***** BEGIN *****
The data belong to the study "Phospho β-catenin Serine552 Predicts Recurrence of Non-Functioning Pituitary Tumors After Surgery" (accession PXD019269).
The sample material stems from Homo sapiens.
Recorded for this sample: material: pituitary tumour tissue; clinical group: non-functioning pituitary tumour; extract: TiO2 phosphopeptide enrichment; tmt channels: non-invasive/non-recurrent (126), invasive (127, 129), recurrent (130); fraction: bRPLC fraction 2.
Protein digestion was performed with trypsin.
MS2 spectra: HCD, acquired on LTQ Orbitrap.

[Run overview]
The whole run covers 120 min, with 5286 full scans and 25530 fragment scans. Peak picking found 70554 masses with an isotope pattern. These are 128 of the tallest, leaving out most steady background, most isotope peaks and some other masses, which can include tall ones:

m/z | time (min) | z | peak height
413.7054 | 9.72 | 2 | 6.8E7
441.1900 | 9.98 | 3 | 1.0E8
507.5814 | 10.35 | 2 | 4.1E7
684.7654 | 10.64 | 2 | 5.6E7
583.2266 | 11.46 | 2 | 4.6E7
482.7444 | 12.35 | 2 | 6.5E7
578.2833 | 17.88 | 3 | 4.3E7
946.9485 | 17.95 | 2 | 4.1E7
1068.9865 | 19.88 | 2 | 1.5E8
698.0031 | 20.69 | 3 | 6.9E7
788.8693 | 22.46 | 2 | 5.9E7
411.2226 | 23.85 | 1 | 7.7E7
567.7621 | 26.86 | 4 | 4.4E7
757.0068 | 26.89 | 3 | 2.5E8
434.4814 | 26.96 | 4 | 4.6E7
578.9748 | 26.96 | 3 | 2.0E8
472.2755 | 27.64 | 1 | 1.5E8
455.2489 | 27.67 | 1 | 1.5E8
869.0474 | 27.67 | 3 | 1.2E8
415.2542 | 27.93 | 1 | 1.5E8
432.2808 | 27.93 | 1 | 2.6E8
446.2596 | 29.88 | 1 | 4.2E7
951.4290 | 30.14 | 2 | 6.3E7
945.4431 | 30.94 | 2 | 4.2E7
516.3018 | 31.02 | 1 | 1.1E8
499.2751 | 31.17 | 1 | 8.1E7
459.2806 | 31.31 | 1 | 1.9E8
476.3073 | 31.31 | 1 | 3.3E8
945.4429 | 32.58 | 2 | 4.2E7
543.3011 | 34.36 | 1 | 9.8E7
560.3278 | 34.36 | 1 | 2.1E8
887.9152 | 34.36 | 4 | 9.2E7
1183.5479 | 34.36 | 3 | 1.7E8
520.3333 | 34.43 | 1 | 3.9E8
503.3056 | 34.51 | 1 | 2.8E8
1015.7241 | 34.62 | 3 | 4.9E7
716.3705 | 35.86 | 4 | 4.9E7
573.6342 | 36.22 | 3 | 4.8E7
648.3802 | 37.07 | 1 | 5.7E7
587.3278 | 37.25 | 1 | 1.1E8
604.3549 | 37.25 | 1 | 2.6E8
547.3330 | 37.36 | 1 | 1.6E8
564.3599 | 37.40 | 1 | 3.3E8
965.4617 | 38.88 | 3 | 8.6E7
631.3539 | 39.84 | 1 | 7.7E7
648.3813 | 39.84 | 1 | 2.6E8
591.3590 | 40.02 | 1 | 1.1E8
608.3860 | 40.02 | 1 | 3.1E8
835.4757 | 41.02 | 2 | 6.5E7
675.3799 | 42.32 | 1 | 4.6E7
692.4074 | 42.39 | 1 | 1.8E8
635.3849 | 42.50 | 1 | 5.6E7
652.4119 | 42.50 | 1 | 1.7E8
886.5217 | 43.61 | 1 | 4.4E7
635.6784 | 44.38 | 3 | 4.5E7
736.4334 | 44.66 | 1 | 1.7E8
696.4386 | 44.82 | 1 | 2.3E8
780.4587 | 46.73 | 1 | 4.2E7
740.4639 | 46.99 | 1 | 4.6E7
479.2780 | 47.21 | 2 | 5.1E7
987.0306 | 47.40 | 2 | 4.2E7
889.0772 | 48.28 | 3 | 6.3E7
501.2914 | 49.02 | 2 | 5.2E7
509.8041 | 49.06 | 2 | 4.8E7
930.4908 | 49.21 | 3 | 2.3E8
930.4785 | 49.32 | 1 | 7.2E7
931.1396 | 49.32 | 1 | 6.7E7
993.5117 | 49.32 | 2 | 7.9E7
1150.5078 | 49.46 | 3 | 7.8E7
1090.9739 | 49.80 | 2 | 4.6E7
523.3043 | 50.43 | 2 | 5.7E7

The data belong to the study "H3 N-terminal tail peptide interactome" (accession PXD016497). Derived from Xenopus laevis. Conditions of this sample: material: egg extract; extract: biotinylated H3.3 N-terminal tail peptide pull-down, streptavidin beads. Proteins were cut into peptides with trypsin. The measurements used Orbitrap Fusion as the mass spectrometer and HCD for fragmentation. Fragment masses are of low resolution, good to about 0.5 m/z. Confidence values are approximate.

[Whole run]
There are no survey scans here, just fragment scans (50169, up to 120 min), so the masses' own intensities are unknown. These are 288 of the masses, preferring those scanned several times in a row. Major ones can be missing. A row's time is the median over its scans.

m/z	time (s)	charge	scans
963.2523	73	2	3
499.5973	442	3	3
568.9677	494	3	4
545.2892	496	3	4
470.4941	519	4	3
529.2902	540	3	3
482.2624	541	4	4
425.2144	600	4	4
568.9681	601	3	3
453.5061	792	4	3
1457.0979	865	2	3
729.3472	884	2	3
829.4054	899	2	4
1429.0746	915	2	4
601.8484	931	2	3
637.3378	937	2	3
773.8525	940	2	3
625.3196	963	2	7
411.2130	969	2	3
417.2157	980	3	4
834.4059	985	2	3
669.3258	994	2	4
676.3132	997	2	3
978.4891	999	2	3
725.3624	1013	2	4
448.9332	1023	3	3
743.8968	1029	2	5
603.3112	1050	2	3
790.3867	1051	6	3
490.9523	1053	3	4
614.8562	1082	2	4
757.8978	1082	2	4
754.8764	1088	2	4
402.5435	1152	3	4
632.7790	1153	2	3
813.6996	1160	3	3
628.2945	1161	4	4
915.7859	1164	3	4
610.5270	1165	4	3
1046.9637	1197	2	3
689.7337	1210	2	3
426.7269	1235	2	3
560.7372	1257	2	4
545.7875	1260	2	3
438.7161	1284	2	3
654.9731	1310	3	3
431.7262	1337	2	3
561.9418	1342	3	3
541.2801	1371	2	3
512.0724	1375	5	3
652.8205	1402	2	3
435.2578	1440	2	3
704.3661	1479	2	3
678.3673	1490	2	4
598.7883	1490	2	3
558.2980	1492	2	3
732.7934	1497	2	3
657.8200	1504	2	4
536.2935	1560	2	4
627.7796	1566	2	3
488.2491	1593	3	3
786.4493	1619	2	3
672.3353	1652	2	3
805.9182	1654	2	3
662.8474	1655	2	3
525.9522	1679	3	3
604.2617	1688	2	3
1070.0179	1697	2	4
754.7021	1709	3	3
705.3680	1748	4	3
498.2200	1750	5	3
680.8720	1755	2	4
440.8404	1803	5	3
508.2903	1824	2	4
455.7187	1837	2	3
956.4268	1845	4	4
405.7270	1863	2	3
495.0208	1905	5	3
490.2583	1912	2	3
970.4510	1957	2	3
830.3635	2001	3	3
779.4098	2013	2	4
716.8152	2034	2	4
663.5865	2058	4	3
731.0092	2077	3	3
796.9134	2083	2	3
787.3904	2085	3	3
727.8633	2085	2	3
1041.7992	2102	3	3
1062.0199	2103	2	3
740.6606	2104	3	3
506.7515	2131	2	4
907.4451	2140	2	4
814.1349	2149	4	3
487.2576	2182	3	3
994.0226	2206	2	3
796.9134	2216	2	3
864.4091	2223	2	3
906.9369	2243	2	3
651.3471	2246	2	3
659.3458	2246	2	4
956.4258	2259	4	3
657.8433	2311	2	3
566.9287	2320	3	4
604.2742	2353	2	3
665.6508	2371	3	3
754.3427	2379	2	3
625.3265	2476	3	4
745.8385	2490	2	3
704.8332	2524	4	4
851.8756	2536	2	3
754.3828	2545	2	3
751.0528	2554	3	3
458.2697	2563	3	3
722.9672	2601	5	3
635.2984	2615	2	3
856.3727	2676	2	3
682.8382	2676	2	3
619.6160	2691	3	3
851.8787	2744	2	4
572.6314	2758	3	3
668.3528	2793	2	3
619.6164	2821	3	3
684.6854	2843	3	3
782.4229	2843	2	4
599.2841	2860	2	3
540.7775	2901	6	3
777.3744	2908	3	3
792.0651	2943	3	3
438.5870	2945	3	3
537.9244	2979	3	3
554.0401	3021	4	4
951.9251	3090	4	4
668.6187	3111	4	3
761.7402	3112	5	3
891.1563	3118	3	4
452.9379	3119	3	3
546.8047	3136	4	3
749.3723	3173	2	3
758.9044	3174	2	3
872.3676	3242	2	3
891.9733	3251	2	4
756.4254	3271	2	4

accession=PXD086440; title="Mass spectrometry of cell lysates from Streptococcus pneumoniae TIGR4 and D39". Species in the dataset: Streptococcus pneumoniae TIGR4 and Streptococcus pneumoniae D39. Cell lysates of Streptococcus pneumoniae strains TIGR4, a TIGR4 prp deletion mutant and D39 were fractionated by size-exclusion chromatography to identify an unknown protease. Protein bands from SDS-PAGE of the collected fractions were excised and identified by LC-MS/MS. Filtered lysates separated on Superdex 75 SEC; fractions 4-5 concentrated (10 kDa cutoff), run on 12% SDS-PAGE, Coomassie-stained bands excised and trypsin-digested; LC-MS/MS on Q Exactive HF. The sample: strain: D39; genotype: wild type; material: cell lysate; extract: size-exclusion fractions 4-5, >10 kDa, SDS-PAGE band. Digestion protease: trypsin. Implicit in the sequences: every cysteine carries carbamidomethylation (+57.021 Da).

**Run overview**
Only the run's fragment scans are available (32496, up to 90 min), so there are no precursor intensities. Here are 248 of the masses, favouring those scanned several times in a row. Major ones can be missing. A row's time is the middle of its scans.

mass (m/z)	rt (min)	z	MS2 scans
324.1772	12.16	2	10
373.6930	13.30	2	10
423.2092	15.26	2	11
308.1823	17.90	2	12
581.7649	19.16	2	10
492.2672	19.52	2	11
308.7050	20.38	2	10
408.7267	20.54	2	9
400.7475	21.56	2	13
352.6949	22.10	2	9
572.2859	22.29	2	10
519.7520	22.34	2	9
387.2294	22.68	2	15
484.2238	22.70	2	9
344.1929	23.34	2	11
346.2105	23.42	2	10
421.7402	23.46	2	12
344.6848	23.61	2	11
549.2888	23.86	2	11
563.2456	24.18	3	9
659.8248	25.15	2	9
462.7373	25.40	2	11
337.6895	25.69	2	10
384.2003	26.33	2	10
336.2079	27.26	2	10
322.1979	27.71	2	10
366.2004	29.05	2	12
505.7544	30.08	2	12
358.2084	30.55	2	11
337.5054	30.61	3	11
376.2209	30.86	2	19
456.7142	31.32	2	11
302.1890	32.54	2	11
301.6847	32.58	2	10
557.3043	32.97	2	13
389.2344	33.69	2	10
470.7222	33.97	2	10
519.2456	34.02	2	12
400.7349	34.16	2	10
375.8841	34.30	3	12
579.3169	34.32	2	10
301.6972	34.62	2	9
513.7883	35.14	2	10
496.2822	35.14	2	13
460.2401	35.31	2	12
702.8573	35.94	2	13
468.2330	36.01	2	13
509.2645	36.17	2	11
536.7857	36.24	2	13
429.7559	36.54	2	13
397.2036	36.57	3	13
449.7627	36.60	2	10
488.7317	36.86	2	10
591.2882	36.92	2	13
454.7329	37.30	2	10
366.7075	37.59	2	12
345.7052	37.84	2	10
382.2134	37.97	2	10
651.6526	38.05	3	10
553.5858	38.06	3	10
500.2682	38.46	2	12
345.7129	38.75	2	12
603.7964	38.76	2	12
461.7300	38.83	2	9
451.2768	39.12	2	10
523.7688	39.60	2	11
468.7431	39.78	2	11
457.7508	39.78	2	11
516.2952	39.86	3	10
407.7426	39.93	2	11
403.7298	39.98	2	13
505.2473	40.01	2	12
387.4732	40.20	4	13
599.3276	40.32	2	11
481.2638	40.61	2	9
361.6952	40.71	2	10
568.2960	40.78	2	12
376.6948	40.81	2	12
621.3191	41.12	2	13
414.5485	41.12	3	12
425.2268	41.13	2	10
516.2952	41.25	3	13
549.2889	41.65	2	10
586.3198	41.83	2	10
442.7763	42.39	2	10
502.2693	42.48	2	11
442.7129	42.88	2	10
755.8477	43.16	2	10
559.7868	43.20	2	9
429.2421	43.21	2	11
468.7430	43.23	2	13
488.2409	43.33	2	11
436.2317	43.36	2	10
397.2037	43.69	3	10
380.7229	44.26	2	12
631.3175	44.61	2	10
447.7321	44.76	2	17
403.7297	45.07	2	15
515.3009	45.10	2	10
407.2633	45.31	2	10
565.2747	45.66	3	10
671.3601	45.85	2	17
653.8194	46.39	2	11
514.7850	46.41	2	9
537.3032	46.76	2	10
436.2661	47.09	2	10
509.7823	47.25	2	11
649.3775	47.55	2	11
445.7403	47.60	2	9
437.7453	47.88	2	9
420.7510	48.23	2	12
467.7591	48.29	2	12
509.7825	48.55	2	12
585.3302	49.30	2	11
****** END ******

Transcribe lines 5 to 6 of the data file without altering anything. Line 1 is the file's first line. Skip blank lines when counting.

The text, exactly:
MS2 spectra: HCD, acquired on LTQ Orbitrap.

[Run overview]